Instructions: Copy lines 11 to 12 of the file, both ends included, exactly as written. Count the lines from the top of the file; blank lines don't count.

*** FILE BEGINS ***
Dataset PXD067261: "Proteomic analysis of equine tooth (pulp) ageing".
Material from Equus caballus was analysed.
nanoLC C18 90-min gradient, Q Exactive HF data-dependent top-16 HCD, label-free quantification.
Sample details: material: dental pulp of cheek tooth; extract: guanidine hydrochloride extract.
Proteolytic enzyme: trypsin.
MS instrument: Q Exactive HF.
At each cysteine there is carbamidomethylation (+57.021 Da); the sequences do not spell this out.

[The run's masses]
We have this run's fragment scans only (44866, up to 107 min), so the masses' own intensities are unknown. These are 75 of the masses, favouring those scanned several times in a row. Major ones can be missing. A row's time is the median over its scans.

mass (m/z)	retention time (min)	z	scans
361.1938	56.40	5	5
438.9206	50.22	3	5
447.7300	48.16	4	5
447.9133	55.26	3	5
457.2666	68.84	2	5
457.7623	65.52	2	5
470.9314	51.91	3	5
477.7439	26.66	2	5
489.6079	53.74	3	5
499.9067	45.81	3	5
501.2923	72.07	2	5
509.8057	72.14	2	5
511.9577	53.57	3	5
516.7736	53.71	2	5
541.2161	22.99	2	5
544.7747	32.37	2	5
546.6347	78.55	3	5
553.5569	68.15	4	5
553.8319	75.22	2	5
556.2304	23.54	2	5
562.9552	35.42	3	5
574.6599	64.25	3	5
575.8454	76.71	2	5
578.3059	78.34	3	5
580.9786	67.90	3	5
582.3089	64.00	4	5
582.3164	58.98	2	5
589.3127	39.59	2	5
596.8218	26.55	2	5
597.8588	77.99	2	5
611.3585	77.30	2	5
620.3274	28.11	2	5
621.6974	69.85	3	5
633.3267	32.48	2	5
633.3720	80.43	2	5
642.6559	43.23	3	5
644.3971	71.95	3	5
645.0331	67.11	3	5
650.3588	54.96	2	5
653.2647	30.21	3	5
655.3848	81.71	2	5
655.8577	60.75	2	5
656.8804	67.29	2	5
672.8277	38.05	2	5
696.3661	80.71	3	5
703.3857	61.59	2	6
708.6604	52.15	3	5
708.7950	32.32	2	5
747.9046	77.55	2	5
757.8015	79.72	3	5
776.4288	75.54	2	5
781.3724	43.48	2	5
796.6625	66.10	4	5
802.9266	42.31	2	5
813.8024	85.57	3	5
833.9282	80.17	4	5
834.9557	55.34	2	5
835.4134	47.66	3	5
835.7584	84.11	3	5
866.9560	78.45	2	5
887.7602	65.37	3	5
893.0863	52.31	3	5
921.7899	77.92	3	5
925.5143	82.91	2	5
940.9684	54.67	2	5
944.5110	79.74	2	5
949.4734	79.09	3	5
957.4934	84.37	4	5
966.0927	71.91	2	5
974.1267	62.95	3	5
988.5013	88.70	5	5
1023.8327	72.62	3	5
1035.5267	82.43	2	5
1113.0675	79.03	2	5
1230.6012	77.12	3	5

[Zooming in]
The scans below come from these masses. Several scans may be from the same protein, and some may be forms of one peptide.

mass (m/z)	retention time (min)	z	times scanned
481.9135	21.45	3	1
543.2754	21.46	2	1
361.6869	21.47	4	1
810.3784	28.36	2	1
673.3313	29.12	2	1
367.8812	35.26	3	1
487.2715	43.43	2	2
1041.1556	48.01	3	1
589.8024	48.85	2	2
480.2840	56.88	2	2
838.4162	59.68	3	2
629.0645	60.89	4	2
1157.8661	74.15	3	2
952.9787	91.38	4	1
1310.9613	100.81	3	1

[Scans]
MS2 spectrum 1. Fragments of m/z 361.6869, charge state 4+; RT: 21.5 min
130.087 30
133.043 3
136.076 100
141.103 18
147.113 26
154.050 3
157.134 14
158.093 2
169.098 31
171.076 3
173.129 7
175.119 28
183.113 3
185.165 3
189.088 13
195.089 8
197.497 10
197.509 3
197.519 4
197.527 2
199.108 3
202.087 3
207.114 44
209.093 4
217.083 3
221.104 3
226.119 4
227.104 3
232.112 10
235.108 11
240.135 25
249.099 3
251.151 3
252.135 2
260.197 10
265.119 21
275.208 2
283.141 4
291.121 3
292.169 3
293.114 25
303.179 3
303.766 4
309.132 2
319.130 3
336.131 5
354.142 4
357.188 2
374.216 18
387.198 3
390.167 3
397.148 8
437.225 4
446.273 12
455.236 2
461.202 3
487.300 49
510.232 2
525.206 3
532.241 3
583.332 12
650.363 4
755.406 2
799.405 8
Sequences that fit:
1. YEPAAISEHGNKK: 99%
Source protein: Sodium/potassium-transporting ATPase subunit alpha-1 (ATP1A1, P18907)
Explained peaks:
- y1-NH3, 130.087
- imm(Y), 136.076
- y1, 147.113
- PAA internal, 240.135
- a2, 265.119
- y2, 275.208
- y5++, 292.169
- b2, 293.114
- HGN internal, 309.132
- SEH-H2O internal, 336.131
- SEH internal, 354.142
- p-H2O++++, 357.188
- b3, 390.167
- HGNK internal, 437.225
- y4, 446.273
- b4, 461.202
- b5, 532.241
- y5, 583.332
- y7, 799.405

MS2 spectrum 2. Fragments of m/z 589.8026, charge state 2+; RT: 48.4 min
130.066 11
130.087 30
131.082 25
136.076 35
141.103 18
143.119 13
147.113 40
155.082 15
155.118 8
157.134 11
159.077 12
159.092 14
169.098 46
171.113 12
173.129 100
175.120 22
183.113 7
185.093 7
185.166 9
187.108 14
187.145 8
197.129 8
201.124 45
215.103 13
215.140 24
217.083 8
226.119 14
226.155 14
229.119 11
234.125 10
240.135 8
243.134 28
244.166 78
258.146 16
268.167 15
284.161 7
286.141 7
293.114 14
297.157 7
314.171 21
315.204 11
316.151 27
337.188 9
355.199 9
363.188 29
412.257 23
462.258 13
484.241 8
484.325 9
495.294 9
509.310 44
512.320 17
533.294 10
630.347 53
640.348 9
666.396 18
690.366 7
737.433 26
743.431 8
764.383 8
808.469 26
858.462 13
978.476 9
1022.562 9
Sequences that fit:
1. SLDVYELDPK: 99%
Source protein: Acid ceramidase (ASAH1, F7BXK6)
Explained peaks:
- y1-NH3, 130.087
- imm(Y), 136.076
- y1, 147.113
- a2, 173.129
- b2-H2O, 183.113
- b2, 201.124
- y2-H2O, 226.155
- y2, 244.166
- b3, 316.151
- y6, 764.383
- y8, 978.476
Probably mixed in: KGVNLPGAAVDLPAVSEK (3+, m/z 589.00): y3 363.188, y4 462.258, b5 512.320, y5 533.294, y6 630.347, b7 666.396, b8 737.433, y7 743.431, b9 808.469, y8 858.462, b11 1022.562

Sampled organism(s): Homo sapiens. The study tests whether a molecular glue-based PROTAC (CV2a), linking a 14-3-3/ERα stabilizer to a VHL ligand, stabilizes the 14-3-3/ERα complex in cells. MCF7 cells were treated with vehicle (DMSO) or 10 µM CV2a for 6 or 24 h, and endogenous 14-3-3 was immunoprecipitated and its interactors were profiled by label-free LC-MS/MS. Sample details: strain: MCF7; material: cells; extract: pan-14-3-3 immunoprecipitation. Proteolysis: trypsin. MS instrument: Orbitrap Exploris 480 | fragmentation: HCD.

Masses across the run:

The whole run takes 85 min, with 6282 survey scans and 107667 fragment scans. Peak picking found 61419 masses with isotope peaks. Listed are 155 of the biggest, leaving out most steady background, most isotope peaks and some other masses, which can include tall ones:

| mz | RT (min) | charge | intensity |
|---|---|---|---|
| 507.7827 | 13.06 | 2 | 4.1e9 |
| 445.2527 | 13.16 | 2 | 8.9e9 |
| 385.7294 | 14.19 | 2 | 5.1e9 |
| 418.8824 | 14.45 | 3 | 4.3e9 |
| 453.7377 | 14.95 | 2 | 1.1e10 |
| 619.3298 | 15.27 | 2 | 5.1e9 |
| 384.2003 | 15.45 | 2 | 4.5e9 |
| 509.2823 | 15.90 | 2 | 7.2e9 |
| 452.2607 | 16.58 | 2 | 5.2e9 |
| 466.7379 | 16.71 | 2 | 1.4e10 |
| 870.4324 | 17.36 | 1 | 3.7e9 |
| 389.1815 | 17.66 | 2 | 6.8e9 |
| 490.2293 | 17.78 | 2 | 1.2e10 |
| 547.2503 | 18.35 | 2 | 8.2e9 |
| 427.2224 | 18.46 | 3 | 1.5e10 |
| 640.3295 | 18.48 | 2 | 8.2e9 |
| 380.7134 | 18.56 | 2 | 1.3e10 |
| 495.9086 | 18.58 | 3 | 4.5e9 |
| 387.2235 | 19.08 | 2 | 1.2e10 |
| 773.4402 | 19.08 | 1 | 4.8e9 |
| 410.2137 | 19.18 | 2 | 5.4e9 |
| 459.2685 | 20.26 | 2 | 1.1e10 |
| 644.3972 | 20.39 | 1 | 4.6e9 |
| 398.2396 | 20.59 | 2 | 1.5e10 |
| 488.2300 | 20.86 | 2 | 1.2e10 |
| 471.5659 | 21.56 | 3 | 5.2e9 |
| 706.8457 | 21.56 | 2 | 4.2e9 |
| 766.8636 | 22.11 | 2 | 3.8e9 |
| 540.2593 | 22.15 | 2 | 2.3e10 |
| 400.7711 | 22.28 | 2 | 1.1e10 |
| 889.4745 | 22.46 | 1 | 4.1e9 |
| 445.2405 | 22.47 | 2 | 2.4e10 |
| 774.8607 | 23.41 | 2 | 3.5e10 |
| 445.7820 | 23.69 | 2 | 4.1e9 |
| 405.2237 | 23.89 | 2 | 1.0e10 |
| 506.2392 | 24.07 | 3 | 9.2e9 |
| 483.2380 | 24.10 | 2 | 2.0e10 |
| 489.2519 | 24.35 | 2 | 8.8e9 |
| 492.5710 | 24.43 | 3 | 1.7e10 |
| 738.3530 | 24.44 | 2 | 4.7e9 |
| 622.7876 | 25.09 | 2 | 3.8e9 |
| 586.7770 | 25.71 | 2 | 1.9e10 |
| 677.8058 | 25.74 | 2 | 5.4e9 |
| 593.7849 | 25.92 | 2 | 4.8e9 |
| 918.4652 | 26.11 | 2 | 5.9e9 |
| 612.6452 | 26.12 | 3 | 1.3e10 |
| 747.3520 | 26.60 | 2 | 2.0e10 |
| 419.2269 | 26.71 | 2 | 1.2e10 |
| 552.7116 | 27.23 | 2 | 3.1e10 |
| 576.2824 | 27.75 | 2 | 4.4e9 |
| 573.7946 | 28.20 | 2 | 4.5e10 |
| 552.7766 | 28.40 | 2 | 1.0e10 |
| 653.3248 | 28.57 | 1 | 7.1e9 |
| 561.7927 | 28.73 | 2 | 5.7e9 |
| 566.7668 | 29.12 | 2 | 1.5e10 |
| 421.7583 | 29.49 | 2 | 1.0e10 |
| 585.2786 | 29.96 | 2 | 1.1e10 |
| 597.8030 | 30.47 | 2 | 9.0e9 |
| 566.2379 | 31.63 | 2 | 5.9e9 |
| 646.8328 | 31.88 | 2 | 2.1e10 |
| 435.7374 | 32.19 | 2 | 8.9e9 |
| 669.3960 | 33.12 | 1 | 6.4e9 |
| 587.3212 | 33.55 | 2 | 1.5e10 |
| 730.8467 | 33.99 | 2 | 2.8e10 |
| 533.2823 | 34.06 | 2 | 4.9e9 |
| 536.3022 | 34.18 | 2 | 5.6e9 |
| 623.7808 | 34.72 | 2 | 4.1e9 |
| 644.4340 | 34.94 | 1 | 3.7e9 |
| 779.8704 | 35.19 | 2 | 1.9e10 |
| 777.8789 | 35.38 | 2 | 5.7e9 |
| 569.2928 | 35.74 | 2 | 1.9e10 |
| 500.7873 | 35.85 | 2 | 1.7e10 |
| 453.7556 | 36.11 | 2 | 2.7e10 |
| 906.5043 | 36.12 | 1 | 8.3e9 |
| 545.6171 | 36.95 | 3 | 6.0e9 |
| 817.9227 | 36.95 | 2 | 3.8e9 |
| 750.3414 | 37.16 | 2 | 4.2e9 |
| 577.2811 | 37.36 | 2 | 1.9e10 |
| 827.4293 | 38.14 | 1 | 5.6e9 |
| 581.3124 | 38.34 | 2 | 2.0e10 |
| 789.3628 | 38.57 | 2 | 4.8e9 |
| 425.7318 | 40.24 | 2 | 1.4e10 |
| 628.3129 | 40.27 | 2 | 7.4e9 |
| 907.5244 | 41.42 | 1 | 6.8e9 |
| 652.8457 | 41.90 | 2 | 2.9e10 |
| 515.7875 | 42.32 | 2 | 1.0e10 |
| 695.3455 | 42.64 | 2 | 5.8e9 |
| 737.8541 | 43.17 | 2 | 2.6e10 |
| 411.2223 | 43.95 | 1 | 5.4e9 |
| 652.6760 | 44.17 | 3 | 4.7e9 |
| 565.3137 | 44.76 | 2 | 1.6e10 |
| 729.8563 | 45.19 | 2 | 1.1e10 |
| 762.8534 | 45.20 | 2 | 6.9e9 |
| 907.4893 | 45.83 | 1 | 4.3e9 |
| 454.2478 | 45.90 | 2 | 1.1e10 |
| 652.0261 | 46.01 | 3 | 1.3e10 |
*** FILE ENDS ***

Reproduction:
361.1938	56.40	5	5
438.9206	50.22	3	5